Pacey, Desmond

Identity area

Type of entity


Authorized form of name

Pacey, Desmond

Parallel form(s) of name

  • William Cyril Desmond Pacey

Standardized form(s) of name according to other rules

Other form(s) of name

Identifiers for corporate bodies

Description area

Dates of existence



William Cyril Desmond Pacey was born May 1, 1917 in Dunedin, New Zealand to William and Mary Pacey. After his father was killed in the First World War, he and his mother emigrated to England. There, Pacey entered the Magnus Grammar School in Newark in 1928. In 1931, he and his mother moved to Glenford Station, Ontario, where his mother remarried. Pacey entered Caledonia High School the same year and graduated in 1934. He received three entrance scholarships to the University of Toronto, in addition to the first Carter Scholarship for Wentworth County, Ontario. The following year, he enrolled at Victoria College, University of Toronto, where he studied philosophy, English, and history. There, he was also a member and president of the University Soccer Club, served as editor of Acta Victoriana, and acted as speaker of the debating parliament. It is at the University of Toronto that he met Roy Daniells, who would later become a close friend and collaborator. Pacey received his Bachelor of Arts degree in 1938 with first class honours in philosophy and English. Pacey went on to attend Trinity College at Cambridge University on a Massey fellowship and received his doctorate in English literature in 1941. He wrote his dissertation on “The Reception and Influence of French Realist Fiction in Victorian England.”
In 1939, Pacey married Mary E. Carson. The couple had seven children: Philip, Mary Ann, Patricia, Peter, Margaret, Michael, and Penelope. Pacey began his career in education as a professor of English at Brandon College, Manitoba, one year prior to graduating from Cambridge. After spending one year as executive officer and editor of the Wartime Information Board, he left Brandon College and became professor and head of the department of English at the University of New Brunswick.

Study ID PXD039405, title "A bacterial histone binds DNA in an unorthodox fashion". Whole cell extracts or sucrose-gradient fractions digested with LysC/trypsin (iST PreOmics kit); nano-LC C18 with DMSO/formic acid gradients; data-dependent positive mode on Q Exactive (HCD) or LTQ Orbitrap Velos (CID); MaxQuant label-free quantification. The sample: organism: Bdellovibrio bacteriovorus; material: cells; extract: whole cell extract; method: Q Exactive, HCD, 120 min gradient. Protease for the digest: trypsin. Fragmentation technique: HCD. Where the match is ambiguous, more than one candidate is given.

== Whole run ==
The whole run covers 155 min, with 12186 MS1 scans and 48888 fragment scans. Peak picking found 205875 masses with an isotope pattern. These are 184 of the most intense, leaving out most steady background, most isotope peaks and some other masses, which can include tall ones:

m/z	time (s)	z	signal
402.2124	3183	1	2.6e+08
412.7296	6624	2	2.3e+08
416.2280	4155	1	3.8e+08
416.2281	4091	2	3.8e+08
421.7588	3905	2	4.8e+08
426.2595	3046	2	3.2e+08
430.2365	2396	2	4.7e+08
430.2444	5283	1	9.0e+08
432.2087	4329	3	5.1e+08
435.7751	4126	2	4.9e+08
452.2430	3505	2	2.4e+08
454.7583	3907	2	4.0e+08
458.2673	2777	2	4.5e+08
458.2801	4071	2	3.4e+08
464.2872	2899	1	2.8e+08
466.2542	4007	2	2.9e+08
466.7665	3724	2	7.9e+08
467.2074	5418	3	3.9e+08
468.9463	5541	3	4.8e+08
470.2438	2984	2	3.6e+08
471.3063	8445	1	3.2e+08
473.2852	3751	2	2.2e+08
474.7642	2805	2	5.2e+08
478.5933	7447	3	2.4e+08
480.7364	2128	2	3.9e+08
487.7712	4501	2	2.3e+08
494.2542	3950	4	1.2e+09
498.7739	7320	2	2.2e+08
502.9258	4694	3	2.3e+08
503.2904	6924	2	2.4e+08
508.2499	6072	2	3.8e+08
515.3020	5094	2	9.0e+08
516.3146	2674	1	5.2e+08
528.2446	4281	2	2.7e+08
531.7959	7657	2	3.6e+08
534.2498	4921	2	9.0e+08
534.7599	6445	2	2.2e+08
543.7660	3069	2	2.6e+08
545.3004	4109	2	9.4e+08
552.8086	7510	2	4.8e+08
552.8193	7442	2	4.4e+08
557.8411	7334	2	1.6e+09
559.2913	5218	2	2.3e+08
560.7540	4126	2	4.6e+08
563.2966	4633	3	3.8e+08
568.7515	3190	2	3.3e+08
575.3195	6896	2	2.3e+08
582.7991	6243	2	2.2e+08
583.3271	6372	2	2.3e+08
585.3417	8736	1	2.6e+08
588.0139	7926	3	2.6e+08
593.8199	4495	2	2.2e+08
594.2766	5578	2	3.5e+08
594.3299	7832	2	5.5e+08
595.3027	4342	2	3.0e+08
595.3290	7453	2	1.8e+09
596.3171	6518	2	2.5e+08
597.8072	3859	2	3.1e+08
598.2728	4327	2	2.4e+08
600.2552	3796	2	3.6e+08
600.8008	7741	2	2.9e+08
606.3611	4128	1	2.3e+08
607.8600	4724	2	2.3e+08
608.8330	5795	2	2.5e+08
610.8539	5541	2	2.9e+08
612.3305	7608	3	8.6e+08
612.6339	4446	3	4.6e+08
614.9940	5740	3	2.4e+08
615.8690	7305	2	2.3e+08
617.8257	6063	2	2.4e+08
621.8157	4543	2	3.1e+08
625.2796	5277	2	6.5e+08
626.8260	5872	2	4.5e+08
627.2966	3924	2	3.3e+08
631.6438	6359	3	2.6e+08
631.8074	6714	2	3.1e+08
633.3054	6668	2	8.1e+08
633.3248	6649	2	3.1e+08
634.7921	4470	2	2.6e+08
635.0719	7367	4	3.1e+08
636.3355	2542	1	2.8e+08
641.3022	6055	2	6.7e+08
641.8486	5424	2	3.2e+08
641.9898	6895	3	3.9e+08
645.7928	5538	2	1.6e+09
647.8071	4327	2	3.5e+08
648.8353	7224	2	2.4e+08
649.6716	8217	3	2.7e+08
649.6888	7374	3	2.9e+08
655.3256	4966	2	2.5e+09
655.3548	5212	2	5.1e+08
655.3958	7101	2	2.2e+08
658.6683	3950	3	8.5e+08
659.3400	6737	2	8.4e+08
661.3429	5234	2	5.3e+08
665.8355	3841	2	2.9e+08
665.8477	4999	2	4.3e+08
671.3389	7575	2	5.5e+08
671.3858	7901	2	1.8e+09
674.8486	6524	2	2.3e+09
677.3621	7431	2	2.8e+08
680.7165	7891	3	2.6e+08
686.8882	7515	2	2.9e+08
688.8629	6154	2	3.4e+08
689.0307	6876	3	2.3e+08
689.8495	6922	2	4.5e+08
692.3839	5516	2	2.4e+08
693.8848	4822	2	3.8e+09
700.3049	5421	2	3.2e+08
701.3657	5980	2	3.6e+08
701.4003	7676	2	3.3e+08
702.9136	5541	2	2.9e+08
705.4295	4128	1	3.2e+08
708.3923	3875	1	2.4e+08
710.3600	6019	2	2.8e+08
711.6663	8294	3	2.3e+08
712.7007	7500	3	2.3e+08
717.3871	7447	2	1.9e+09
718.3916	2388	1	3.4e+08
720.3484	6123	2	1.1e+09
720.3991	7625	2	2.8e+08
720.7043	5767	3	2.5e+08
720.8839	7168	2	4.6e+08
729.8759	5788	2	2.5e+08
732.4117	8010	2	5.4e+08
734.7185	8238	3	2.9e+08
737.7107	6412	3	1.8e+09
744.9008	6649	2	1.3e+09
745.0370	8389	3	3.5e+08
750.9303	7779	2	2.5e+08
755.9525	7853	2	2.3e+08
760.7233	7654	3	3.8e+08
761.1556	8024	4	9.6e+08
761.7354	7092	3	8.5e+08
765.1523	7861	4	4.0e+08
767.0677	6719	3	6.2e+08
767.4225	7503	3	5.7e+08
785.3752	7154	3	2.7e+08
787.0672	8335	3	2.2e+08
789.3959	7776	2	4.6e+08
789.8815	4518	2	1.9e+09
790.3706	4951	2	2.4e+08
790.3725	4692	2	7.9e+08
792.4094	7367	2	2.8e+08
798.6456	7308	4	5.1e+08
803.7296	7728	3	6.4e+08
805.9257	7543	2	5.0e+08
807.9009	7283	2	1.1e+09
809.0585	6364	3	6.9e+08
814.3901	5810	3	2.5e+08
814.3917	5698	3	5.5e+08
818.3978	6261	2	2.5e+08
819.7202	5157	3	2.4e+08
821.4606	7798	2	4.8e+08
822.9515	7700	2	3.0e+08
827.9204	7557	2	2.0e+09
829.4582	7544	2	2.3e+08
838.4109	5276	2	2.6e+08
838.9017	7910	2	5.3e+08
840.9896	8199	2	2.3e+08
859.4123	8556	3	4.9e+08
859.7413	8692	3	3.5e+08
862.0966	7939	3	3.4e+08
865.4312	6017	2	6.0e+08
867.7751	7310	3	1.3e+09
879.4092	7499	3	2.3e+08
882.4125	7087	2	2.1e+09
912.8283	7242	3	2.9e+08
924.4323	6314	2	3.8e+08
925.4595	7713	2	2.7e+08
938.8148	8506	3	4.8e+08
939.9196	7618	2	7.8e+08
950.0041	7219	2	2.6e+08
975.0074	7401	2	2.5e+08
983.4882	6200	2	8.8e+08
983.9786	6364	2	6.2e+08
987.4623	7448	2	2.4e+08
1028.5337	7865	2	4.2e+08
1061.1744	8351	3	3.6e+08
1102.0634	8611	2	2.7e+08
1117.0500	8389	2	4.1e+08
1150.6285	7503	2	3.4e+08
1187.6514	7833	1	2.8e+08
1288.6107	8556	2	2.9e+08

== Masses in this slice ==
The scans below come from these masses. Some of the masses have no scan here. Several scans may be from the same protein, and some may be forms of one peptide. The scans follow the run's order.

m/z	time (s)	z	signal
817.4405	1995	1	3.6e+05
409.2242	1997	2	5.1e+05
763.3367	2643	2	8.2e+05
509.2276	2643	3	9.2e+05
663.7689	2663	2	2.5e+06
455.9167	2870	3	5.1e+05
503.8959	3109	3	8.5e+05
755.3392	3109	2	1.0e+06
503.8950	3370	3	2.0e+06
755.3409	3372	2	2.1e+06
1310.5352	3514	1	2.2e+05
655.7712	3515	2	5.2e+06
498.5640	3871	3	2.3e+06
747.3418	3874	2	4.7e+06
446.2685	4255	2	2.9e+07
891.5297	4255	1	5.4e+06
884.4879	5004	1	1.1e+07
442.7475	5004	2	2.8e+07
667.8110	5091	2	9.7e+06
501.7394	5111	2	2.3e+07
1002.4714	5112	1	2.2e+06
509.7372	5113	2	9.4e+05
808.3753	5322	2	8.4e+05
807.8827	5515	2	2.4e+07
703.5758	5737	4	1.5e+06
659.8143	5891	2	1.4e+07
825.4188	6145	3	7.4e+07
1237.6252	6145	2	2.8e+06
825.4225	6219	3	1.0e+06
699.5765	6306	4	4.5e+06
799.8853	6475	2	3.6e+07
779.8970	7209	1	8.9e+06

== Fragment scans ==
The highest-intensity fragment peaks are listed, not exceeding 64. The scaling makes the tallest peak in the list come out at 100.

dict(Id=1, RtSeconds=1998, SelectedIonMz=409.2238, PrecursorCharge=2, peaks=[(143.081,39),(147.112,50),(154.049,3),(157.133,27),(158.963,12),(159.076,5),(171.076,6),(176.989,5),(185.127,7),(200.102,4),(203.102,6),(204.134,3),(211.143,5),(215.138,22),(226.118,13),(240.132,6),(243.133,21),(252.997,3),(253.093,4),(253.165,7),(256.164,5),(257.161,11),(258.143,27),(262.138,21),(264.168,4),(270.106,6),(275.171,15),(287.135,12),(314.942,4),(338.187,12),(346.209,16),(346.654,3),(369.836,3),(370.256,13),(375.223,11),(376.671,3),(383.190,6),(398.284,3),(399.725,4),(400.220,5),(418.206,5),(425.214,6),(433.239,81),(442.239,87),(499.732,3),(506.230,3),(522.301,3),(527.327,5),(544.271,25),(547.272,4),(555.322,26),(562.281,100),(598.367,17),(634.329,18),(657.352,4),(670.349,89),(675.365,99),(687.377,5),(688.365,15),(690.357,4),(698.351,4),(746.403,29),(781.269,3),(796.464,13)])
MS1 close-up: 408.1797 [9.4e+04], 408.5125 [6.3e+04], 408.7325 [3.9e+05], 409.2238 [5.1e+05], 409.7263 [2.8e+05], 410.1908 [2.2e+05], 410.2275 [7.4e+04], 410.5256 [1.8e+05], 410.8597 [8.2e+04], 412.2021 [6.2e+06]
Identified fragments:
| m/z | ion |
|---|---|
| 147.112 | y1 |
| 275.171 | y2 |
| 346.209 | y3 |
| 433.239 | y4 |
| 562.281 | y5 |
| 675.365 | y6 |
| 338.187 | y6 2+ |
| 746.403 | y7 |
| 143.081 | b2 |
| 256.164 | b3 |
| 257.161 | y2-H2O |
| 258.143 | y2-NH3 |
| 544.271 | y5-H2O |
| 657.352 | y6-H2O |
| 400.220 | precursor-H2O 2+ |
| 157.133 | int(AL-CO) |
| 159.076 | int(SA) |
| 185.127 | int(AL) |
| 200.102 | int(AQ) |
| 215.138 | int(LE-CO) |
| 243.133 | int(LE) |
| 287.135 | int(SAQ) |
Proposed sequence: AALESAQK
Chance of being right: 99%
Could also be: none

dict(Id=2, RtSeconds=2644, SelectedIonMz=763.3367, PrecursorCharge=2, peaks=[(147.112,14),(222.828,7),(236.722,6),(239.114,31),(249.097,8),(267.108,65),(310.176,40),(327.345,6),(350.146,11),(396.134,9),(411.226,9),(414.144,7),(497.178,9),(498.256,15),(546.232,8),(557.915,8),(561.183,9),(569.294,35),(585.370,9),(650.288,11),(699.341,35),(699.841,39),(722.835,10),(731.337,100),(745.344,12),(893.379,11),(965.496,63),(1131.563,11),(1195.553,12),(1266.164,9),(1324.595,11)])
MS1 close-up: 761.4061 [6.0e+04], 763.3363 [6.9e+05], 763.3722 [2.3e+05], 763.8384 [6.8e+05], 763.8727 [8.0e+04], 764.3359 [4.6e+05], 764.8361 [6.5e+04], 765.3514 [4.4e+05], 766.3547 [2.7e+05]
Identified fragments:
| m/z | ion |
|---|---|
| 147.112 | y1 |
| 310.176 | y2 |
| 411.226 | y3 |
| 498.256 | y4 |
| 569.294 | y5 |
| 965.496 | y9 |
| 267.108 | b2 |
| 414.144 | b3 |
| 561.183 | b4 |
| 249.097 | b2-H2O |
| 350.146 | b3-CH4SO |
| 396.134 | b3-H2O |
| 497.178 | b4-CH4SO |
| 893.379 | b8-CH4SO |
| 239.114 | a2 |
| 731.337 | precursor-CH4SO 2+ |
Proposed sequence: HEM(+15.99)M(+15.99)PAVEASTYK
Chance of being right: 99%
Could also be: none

In addition to writing numerous articles and books on the history and criticism of literature in Canada, Pacey authored a number of creative works. In 1952, he published two collections of verse for children: The Cow with the Musical Moo and Other Verses for Children and Hippity Hobo and the Bee and Other Verses for Children. The Cat, the Cow, and the Kangaroo: The Collected Children's Verse of Desmond Pacey (1967) brought together the two previous collections, along with seventeen new stories in verse. Pacey also published two other collections of short stories, The Picnic and Other Stories (1958) and Waken, Lords and Ladies Gay: The Selected Short Stories of Desmond Pacey (1974), both of which met with moderate success.
At the University of New Brunswick he helped establish the first PhD program in English and Canadian literature outside of the University of Toronto. Pacey generally worked to further expand graduate studies at UNB as dean of graduate studies from 1960 to 1970. From 1964 to 1966, he served as secretary to the Canadian Association of Graduate Schools and subsequently served as the association’s president from 1966 to 1968. Pacey became the vice-president academic of UNB in 1970 and served as acting president from 1972 to 1973.
Over the course of his career, Pacey received numerous awards and honours for his contribution to Canadian literature and academia. In 1955, he was elected a fellow of the Royal Society of Canada, and he received the Lorne Pierce Medal from the Royal Society of Canada in 1972 for his distinguished contribution to Canadian literary history and criticism. From 1962 to 1963, he served as the Canada Council Senior Research Fellow at Cambridge University. In 1973, he received an honorary doctorate of literature from Mount Allison University, as well as an honorary doctorate of letters from the University of New Brunswick.
Pacey died on 4 July 1975 from cancer. In 1980, UNB launched its first annual W.C. Pacey Memorial Lecture. Fittingly, Northrop Frye, Canada’s greatest literary critic and a close friend of Pacey, was the guest lecturer


Legal status

Functions, occupations and activities

Internal structures/genealogy

General context

Relationships area

Access points area

Subject access points

Place access points


Control area

Authority record identifier

Institution identifier

Rules and/or conventions used


Level of detail

Dates of creation, revision and deletion




Maintenance notes

  • Clipboard

  • Export

  • EAC

Related subjects

Related places